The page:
Operation Jeedara: This time, we’ll take our cameras below the waves to reveal more secrets from this natural wonderland.The M/Y Steve Irwin in the Great Australian Bight in 2016. Photo: Sea Shepherd.

Sea Shepherd and The Wilderness Society calls on all South Australian political parties to protect the Great Australian Bight as the M/Y Steve Irwin ship arrives into Port Adelaide ahead of state election.

Sea Shepherd’s vessel the M/Y Steve Irwin has arrived back into Port Adelaide for the first time since its expedition to the Bight back in 2016, titled Operation Jeedara.

“With the South Australian state election on March 17, we are encouraging people to vote for parties that put the Bight first, that put our children first, that put the communities and industries that rely on the Bight remaining pristine and clean first, and not voting for political parties that represent oil companies. After all, a healthy Great Australian Bight supports over 10,000 jobs worth in excess of $2 billion dollars to the South Australian economy," Jeff Hansen, Managing Director, Sea Shepherd Australia, said. 

“Back in 2016, our expedition Operation Jeedara showcased the beauty and grandness of the Bight, a place that is globally rare and unique. The Bight hosts minke, fin, humpback, sperm and blue whales and its also home to one of the worlds most significant southern right whale nurseries. What we found in the Bight was nothing short of remarkable, a place worthy of the utmost protection and no place for an oil field," Mr Hansen added. 

“Since Sea Shepherd’s expedition in 2016, both BP and Chevron have pulled out of putting this incredible marine wilderness area at risk, however, other 'Big Oil' companies remain like Statoil and Santos," he said.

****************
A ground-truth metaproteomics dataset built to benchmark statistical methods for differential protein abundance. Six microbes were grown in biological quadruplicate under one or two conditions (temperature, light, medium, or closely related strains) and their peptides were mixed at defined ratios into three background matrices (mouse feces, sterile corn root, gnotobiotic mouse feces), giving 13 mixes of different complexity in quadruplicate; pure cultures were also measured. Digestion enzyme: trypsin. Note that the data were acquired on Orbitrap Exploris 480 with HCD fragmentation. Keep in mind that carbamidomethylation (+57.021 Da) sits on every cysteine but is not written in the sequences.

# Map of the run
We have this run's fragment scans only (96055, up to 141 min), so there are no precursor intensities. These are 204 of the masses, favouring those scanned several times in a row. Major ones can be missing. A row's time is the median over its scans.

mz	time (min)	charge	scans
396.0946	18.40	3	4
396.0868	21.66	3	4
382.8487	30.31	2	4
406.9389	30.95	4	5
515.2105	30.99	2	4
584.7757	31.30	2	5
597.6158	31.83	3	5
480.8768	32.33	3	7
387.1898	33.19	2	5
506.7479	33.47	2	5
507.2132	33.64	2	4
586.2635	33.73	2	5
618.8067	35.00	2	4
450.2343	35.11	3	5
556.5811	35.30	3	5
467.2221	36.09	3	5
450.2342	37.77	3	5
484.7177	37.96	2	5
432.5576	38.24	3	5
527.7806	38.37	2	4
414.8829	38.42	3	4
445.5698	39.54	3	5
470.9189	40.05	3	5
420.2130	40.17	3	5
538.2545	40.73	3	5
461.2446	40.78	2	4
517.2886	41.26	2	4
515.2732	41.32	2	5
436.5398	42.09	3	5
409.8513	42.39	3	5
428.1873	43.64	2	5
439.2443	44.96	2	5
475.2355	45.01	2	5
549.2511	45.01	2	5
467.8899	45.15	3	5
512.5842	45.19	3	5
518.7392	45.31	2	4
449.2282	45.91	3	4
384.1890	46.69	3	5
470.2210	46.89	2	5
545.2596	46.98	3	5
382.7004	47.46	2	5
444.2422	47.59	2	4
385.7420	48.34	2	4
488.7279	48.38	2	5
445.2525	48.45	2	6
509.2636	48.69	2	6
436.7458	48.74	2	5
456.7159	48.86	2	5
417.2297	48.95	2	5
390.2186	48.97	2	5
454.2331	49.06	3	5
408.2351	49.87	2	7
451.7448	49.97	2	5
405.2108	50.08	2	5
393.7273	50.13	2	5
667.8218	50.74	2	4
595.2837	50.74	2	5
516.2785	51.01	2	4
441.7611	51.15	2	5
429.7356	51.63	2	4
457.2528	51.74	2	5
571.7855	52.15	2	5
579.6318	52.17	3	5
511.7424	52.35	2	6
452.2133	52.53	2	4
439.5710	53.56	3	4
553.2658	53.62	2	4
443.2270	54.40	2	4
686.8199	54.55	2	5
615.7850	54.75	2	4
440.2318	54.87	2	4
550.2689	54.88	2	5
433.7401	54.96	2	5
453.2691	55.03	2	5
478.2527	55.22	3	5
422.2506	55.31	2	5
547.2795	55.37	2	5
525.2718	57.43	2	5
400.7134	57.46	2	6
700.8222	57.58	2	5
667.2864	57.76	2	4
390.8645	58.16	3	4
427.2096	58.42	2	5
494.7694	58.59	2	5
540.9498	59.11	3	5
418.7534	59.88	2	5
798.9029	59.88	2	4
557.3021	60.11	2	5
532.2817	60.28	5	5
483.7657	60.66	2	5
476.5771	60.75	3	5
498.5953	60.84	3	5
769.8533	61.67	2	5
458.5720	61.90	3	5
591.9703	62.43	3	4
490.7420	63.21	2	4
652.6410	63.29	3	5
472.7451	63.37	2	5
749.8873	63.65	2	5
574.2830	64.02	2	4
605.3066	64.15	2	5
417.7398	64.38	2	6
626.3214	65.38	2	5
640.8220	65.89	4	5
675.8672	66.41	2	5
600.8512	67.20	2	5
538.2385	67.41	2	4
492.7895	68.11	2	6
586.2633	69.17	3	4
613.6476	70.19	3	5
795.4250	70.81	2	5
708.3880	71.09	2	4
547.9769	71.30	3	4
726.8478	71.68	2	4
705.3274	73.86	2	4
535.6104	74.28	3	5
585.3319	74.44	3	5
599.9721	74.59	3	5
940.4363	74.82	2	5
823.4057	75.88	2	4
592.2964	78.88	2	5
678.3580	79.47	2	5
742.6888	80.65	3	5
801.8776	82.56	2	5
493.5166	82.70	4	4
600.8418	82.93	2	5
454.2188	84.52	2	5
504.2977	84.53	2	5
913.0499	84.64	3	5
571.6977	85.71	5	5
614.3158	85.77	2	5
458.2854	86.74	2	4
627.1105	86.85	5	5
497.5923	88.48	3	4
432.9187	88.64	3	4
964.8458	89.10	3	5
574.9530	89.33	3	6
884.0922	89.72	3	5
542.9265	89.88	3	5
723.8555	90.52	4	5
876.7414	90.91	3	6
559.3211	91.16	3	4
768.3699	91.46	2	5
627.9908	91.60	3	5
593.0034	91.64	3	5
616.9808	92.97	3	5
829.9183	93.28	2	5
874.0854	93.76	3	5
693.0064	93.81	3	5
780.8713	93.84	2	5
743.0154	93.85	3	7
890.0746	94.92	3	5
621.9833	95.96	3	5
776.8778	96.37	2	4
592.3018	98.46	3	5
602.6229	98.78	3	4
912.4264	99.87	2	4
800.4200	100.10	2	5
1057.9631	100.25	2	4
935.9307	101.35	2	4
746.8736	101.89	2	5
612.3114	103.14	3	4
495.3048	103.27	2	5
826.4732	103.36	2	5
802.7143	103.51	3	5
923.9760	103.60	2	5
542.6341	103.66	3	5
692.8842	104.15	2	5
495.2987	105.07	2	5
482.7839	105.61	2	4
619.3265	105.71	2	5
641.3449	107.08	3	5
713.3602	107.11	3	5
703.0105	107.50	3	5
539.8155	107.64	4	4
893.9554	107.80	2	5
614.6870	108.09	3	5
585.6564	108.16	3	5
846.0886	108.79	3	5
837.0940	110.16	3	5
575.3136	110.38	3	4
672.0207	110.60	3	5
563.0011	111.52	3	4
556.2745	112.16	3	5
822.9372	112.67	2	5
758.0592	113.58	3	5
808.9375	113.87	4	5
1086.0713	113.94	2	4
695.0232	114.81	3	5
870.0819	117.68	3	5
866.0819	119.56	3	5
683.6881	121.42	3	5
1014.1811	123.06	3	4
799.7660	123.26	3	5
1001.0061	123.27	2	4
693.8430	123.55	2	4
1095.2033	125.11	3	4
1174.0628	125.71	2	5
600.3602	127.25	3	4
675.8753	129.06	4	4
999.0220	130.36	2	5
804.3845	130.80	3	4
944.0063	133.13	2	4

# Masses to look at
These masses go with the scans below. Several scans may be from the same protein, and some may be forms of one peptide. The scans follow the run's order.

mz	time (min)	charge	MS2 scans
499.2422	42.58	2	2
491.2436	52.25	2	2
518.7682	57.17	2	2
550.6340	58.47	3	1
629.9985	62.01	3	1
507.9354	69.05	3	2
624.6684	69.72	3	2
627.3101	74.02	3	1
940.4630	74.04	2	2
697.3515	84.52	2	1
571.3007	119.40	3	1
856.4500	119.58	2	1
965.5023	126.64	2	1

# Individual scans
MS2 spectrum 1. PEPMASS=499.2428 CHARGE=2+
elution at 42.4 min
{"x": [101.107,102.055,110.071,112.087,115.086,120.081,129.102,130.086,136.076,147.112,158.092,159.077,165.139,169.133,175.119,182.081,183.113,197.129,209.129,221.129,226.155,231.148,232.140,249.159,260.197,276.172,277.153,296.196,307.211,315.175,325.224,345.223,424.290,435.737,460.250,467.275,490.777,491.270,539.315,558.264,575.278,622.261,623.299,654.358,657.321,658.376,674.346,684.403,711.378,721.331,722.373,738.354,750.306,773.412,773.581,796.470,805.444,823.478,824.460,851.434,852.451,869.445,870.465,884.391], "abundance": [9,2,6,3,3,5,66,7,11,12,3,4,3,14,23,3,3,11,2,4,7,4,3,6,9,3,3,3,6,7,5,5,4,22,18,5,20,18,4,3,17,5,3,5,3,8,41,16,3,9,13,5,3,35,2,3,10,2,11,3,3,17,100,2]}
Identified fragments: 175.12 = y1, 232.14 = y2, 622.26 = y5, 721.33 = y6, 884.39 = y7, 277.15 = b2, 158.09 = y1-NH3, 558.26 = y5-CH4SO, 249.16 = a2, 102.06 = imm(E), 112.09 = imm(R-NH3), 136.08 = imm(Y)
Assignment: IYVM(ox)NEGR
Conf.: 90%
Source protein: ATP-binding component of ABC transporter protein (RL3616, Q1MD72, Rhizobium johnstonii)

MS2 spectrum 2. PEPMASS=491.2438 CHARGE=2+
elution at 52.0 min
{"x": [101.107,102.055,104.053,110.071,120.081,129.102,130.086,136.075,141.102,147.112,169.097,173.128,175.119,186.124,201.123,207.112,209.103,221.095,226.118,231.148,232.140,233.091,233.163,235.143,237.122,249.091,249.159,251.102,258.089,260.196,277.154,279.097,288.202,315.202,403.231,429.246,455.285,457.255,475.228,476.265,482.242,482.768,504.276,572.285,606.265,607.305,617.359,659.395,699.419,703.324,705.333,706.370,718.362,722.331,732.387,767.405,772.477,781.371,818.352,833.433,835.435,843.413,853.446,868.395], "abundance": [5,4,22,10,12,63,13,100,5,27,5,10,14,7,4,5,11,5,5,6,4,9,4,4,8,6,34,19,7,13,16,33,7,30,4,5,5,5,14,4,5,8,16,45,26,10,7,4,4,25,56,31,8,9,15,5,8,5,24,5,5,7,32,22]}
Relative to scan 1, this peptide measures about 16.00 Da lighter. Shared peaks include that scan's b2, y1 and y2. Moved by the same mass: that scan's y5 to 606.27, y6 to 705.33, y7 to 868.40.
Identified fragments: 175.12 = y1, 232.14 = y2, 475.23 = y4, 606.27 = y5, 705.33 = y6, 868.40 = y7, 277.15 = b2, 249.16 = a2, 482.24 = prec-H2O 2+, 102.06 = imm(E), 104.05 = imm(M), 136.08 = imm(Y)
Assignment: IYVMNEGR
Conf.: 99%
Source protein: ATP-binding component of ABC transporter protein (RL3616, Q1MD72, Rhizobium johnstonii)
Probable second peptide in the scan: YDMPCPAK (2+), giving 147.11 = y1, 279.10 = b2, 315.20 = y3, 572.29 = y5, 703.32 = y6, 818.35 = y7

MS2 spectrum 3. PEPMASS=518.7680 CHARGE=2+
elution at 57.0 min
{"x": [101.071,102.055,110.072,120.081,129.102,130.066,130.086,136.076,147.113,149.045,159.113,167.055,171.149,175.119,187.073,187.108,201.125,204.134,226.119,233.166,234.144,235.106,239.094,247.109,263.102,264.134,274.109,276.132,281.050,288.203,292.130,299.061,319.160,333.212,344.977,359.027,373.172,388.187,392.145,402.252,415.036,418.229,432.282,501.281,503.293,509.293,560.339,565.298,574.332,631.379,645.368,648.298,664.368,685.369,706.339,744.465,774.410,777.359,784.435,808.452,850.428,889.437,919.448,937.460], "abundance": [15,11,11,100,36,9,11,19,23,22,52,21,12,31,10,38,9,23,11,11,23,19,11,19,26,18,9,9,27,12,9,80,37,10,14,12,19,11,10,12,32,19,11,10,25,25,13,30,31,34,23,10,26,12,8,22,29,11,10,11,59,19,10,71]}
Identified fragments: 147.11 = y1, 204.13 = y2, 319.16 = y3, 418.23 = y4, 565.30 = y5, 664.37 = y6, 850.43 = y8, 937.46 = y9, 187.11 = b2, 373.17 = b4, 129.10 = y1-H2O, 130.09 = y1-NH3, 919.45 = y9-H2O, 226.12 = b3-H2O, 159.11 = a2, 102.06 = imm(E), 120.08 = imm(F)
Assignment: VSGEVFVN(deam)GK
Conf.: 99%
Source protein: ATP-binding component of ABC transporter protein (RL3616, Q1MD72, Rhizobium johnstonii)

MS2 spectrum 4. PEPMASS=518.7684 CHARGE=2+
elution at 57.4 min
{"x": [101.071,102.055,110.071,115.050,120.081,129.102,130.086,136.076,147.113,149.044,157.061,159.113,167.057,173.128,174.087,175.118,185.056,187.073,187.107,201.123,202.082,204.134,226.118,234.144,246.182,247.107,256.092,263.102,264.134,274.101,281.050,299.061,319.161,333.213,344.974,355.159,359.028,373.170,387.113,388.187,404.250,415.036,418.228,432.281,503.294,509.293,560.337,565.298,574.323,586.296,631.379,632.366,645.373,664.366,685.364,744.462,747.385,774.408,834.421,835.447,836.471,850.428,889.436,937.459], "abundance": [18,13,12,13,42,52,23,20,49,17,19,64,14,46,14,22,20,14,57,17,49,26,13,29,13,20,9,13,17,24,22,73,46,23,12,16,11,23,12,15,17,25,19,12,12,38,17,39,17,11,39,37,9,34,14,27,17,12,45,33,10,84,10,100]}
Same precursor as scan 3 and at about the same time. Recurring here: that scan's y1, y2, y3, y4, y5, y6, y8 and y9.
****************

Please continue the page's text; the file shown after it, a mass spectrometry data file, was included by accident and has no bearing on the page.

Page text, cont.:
“Come March 19, we will set sail once more into one of the worlds most precious gifts, the Great Australian Bight. This time Sea Shepherd will take our supporters on a journey beneath the waves, to showcase the incredible biodiversity in the sanctuary zones of Pearson, Top Gallant, Ward and Flinders Islands. We'll highlight why marine sanctuaries are vital and reiterate that the Bight is too precious to risk at the hands of big oil - for an oil spill in the Bight would be impossible to clean up and could devastate most of Southern Australia’s coastline and offshore islands like tourism icon, Kangaroo Island," Mr Hansen concluded. 

"Despite huge community opposition and an unprecedented six councils passing resolutions raising serious concern with the catastrophic risks associated with deep sea drilling in the Bight, only the Greens and SA-BEST have committed to oppose it to date. South Australia does not support this, there is no social license. We call on all political parties to do the right thing - oppose oil drilling in the Great Australian Bight and ensure this remarkable marine wilderness is given the protection it deserves," Peter Owen, Director, The Wilderness Society South Australia, said. 

"Actively pushing to expand the fossil fuel industry at this point in history is the height of irresponsibility and not an option if we are to have any chance of providing our children with a liveable climate," Mr Owen said. 

The M/Y Steve Irwin will remain in port until March 19 and is inviting the public down on March 10, 11, 12 & 17 from 11am to 4pm for free public tours at Mclaren Wharf. 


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